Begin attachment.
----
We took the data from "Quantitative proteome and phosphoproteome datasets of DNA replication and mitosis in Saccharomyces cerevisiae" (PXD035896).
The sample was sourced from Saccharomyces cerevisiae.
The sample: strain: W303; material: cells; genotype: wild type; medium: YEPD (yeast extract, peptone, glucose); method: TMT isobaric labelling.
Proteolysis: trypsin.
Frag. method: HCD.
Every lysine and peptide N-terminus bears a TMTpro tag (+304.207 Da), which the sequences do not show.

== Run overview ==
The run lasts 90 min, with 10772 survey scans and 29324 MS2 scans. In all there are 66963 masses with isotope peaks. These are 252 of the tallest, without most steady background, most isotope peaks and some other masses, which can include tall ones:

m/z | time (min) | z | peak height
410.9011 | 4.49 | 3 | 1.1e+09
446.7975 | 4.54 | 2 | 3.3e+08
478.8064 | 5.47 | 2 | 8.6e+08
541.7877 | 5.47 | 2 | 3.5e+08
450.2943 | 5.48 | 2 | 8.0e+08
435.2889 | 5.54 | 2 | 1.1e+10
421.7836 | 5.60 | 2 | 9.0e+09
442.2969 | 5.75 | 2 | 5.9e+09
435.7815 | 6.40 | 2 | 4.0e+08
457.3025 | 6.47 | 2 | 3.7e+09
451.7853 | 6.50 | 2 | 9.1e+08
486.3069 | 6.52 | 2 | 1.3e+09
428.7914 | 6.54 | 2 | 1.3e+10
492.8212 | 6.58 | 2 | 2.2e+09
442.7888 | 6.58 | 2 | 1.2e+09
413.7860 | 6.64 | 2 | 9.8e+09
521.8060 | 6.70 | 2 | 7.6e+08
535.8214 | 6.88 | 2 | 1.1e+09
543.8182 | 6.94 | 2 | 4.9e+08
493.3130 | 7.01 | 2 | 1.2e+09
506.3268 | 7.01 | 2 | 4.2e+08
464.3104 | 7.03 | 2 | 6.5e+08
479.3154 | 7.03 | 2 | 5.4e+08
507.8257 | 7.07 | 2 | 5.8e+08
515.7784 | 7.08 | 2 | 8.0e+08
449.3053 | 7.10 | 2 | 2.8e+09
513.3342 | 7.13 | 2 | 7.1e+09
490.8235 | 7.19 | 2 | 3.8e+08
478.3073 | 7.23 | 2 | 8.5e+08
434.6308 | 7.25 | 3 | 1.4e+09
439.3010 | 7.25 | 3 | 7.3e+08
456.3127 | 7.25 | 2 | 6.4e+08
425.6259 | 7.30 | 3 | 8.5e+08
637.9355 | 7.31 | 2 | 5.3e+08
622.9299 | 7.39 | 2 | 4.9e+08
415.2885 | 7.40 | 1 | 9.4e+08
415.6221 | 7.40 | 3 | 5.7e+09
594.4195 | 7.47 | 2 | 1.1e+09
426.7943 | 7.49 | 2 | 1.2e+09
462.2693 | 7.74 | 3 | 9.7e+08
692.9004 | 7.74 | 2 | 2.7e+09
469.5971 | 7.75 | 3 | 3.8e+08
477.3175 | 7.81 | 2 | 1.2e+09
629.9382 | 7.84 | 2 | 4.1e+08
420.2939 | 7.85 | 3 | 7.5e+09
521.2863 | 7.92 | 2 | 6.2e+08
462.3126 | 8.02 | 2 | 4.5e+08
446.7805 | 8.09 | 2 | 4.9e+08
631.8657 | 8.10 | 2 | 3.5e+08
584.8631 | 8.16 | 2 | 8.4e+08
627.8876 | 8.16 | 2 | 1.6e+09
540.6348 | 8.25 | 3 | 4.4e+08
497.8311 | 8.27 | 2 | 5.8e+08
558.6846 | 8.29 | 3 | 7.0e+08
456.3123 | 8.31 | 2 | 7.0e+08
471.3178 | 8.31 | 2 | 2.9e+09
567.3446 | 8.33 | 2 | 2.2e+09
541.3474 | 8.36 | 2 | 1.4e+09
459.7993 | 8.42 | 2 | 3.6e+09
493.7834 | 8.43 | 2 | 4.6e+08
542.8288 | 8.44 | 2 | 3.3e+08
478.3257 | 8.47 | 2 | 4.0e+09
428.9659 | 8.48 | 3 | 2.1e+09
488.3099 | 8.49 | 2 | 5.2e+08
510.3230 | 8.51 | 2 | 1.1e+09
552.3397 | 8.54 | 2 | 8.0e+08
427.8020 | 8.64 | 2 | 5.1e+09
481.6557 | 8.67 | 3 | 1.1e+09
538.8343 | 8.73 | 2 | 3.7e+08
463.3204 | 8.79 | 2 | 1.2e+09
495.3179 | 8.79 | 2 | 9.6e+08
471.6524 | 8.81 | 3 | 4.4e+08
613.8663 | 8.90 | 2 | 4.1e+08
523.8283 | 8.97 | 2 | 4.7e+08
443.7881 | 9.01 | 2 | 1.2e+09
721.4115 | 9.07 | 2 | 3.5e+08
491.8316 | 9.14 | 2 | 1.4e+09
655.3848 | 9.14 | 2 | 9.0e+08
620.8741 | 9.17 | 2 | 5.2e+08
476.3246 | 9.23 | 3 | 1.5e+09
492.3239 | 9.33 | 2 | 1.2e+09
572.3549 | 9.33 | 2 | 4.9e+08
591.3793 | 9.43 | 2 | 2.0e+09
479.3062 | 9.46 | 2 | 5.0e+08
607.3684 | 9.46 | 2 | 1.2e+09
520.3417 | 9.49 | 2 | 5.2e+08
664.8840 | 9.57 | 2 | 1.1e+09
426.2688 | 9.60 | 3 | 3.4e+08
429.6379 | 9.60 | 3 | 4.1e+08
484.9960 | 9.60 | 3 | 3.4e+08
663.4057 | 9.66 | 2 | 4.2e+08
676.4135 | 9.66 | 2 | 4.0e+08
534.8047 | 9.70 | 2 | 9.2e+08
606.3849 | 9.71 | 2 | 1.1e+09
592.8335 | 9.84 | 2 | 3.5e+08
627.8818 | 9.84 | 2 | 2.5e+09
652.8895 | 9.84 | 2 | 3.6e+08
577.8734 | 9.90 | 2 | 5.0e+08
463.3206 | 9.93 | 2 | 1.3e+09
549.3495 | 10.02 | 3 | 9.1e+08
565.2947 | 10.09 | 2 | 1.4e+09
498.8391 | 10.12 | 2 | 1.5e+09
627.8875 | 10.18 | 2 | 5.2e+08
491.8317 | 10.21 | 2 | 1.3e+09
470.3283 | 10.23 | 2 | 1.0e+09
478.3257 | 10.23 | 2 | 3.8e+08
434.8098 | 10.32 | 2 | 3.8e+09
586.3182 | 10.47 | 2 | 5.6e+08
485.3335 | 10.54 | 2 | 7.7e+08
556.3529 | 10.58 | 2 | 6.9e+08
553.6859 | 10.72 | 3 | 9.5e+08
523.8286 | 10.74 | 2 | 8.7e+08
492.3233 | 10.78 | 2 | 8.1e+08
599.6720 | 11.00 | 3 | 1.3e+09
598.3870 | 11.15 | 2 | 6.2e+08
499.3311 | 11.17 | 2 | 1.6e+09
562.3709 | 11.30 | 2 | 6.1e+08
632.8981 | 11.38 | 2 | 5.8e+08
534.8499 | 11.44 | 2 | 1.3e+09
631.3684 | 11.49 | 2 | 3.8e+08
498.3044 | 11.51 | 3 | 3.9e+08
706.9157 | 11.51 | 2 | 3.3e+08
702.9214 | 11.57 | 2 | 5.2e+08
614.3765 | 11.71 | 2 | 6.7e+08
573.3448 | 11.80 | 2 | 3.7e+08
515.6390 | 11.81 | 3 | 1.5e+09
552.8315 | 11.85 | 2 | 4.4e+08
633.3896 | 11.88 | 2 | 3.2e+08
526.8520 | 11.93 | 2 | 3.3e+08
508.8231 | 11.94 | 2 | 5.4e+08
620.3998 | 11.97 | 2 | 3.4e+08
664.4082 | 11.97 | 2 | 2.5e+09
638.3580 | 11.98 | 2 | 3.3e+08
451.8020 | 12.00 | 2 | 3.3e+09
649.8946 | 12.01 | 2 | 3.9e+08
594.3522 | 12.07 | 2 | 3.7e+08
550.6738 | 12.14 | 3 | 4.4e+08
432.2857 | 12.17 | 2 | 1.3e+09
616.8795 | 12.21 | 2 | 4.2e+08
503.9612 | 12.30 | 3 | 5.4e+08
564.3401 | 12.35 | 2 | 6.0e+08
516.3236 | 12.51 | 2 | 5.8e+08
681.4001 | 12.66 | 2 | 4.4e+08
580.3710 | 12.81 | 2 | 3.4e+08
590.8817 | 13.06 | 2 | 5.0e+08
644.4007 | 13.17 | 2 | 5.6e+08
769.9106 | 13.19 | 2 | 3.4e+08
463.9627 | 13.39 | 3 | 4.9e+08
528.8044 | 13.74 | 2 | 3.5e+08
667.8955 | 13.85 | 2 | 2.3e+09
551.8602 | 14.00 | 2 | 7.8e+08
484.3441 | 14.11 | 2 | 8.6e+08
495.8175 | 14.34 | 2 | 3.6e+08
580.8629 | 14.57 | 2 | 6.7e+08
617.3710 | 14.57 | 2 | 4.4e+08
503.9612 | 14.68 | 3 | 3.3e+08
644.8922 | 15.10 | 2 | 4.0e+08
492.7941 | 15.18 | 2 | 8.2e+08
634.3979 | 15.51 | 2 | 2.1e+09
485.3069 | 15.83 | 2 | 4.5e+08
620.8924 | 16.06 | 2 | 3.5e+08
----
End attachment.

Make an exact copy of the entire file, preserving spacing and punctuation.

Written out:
We took the data from "Quantitative proteome and phosphoproteome datasets of DNA replication and mitosis in Saccharomyces cerevisiae" (PXD035896).
The sample was sourced from Saccharomyces cerevisiae.
The sample: strain: W303; material: cells; genotype: wild type; medium: YEPD (yeast extract, peptone, glucose); method: TMT isobaric labelling.
Proteolysis: trypsin.
Frag. method: HCD.
Every lysine and peptide N-terminus bears a TMTpro tag (+304.207 Da), which the sequences do not show.

== Run overview ==
The run lasts 90 min, with 10772 survey scans and 29324 MS2 scans. In all there are 66963 masses with isotope peaks. These are 252 of the tallest, without most steady background, most isotope peaks and some other masses, which can include tall ones:

m/z | time (min) | z | peak height
410.9011 | 4.49 | 3 | 1.1e+09
446.7975 | 4.54 | 2 | 3.3e+08
478.8064 | 5.47 | 2 | 8.6e+08
541.7877 | 5.47 | 2 | 3.5e+08
450.2943 | 5.48 | 2 | 8.0e+08
435.2889 | 5.54 | 2 | 1.1e+10
421.7836 | 5.60 | 2 | 9.0e+09
442.2969 | 5.75 | 2 | 5.9e+09
435.7815 | 6.40 | 2 | 4.0e+08
457.3025 | 6.47 | 2 | 3.7e+09
451.7853 | 6.50 | 2 | 9.1e+08
486.3069 | 6.52 | 2 | 1.3e+09
428.7914 | 6.54 | 2 | 1.3e+10
492.8212 | 6.58 | 2 | 2.2e+09
442.7888 | 6.58 | 2 | 1.2e+09
413.7860 | 6.64 | 2 | 9.8e+09
521.8060 | 6.70 | 2 | 7.6e+08
535.8214 | 6.88 | 2 | 1.1e+09
543.8182 | 6.94 | 2 | 4.9e+08
493.3130 | 7.01 | 2 | 1.2e+09
506.3268 | 7.01 | 2 | 4.2e+08
464.3104 | 7.03 | 2 | 6.5e+08
479.3154 | 7.03 | 2 | 5.4e+08
507.8257 | 7.07 | 2 | 5.8e+08
515.7784 | 7.08 | 2 | 8.0e+08
449.3053 | 7.10 | 2 | 2.8e+09
513.3342 | 7.13 | 2 | 7.1e+09
490.8235 | 7.19 | 2 | 3.8e+08
478.3073 | 7.23 | 2 | 8.5e+08
434.6308 | 7.25 | 3 | 1.4e+09
439.3010 | 7.25 | 3 | 7.3e+08
456.3127 | 7.25 | 2 | 6.4e+08
425.6259 | 7.30 | 3 | 8.5e+08
637.9355 | 7.31 | 2 | 5.3e+08
622.9299 | 7.39 | 2 | 4.9e+08
415.2885 | 7.40 | 1 | 9.4e+08
415.6221 | 7.40 | 3 | 5.7e+09
594.4195 | 7.47 | 2 | 1.1e+09
426.7943 | 7.49 | 2 | 1.2e+09
462.2693 | 7.74 | 3 | 9.7e+08
692.9004 | 7.74 | 2 | 2.7e+09
469.5971 | 7.75 | 3 | 3.8e+08
477.3175 | 7.81 | 2 | 1.2e+09
629.9382 | 7.84 | 2 | 4.1e+08
420.2939 | 7.85 | 3 | 7.5e+09
521.2863 | 7.92 | 2 | 6.2e+08
462.3126 | 8.02 | 2 | 4.5e+08
446.7805 | 8.09 | 2 | 4.9e+08
631.8657 | 8.10 | 2 | 3.5e+08
584.8631 | 8.16 | 2 | 8.4e+08
627.8876 | 8.16 | 2 | 1.6e+09
540.6348 | 8.25 | 3 | 4.4e+08
497.8311 | 8.27 | 2 | 5.8e+08
558.6846 | 8.29 | 3 | 7.0e+08
456.3123 | 8.31 | 2 | 7.0e+08
471.3178 | 8.31 | 2 | 2.9e+09
567.3446 | 8.33 | 2 | 2.2e+09
541.3474 | 8.36 | 2 | 1.4e+09
459.7993 | 8.42 | 2 | 3.6e+09
493.7834 | 8.43 | 2 | 4.6e+08
542.8288 | 8.44 | 2 | 3.3e+08
478.3257 | 8.47 | 2 | 4.0e+09
428.9659 | 8.48 | 3 | 2.1e+09
488.3099 | 8.49 | 2 | 5.2e+08
510.3230 | 8.51 | 2 | 1.1e+09
552.3397 | 8.54 | 2 | 8.0e+08
427.8020 | 8.64 | 2 | 5.1e+09
481.6557 | 8.67 | 3 | 1.1e+09
538.8343 | 8.73 | 2 | 3.7e+08
463.3204 | 8.79 | 2 | 1.2e+09
495.3179 | 8.79 | 2 | 9.6e+08
471.6524 | 8.81 | 3 | 4.4e+08
613.8663 | 8.90 | 2 | 4.1e+08
523.8283 | 8.97 | 2 | 4.7e+08
443.7881 | 9.01 | 2 | 1.2e+09
721.4115 | 9.07 | 2 | 3.5e+08
491.8316 | 9.14 | 2 | 1.4e+09
655.3848 | 9.14 | 2 | 9.0e+08
620.8741 | 9.17 | 2 | 5.2e+08
476.3246 | 9.23 | 3 | 1.5e+09
492.3239 | 9.33 | 2 | 1.2e+09
572.3549 | 9.33 | 2 | 4.9e+08
591.3793 | 9.43 | 2 | 2.0e+09
479.3062 | 9.46 | 2 | 5.0e+08
607.3684 | 9.46 | 2 | 1.2e+09
520.3417 | 9.49 | 2 | 5.2e+08
664.8840 | 9.57 | 2 | 1.1e+09
426.2688 | 9.60 | 3 | 3.4e+08
429.6379 | 9.60 | 3 | 4.1e+08
484.9960 | 9.60 | 3 | 3.4e+08
663.4057 | 9.66 | 2 | 4.2e+08
676.4135 | 9.66 | 2 | 4.0e+08
534.8047 | 9.70 | 2 | 9.2e+08
606.3849 | 9.71 | 2 | 1.1e+09
592.8335 | 9.84 | 2 | 3.5e+08
627.8818 | 9.84 | 2 | 2.5e+09
652.8895 | 9.84 | 2 | 3.6e+08
577.8734 | 9.90 | 2 | 5.0e+08
463.3206 | 9.93 | 2 | 1.3e+09
549.3495 | 10.02 | 3 | 9.1e+08
565.2947 | 10.09 | 2 | 1.4e+09
498.8391 | 10.12 | 2 | 1.5e+09
627.8875 | 10.18 | 2 | 5.2e+08
491.8317 | 10.21 | 2 | 1.3e+09
470.3283 | 10.23 | 2 | 1.0e+09
478.3257 | 10.23 | 2 | 3.8e+08
434.8098 | 10.32 | 2 | 3.8e+09
586.3182 | 10.47 | 2 | 5.6e+08
485.3335 | 10.54 | 2 | 7.7e+08
556.3529 | 10.58 | 2 | 6.9e+08
553.6859 | 10.72 | 3 | 9.5e+08
523.8286 | 10.74 | 2 | 8.7e+08
492.3233 | 10.78 | 2 | 8.1e+08
599.6720 | 11.00 | 3 | 1.3e+09
598.3870 | 11.15 | 2 | 6.2e+08
499.3311 | 11.17 | 2 | 1.6e+09
562.3709 | 11.30 | 2 | 6.1e+08
632.8981 | 11.38 | 2 | 5.8e+08
534.8499 | 11.44 | 2 | 1.3e+09
631.3684 | 11.49 | 2 | 3.8e+08
498.3044 | 11.51 | 3 | 3.9e+08
706.9157 | 11.51 | 2 | 3.3e+08
702.9214 | 11.57 | 2 | 5.2e+08
614.3765 | 11.71 | 2 | 6.7e+08
573.3448 | 11.80 | 2 | 3.7e+08
515.6390 | 11.81 | 3 | 1.5e+09
552.8315 | 11.85 | 2 | 4.4e+08
633.3896 | 11.88 | 2 | 3.2e+08
526.8520 | 11.93 | 2 | 3.3e+08
508.8231 | 11.94 | 2 | 5.4e+08
620.3998 | 11.97 | 2 | 3.4e+08
664.4082 | 11.97 | 2 | 2.5e+09
638.3580 | 11.98 | 2 | 3.3e+08
451.8020 | 12.00 | 2 | 3.3e+09
649.8946 | 12.01 | 2 | 3.9e+08
594.3522 | 12.07 | 2 | 3.7e+08
550.6738 | 12.14 | 3 | 4.4e+08
432.2857 | 12.17 | 2 | 1.3e+09
616.8795 | 12.21 | 2 | 4.2e+08
503.9612 | 12.30 | 3 | 5.4e+08
564.3401 | 12.35 | 2 | 6.0e+08
516.3236 | 12.51 | 2 | 5.8e+08
681.4001 | 12.66 | 2 | 4.4e+08
580.3710 | 12.81 | 2 | 3.4e+08
590.8817 | 13.06 | 2 | 5.0e+08
644.4007 | 13.17 | 2 | 5.6e+08
769.9106 | 13.19 | 2 | 3.4e+08
463.9627 | 13.39 | 3 | 4.9e+08
528.8044 | 13.74 | 2 | 3.5e+08
667.8955 | 13.85 | 2 | 2.3e+09
551.8602 | 14.00 | 2 | 7.8e+08
484.3441 | 14.11 | 2 | 8.6e+08
495.8175 | 14.34 | 2 | 3.6e+08
580.8629 | 14.57 | 2 | 6.7e+08
617.3710 | 14.57 | 2 | 4.4e+08
503.9612 | 14.68 | 3 | 3.3e+08
644.8922 | 15.10 | 2 | 4.0e+08
492.7941 | 15.18 | 2 | 8.2e+08
634.3979 | 15.51 | 2 | 2.1e+09
485.3069 | 15.83 | 2 | 4.5e+08
620.8924 | 16.06 | 2 | 3.5e+08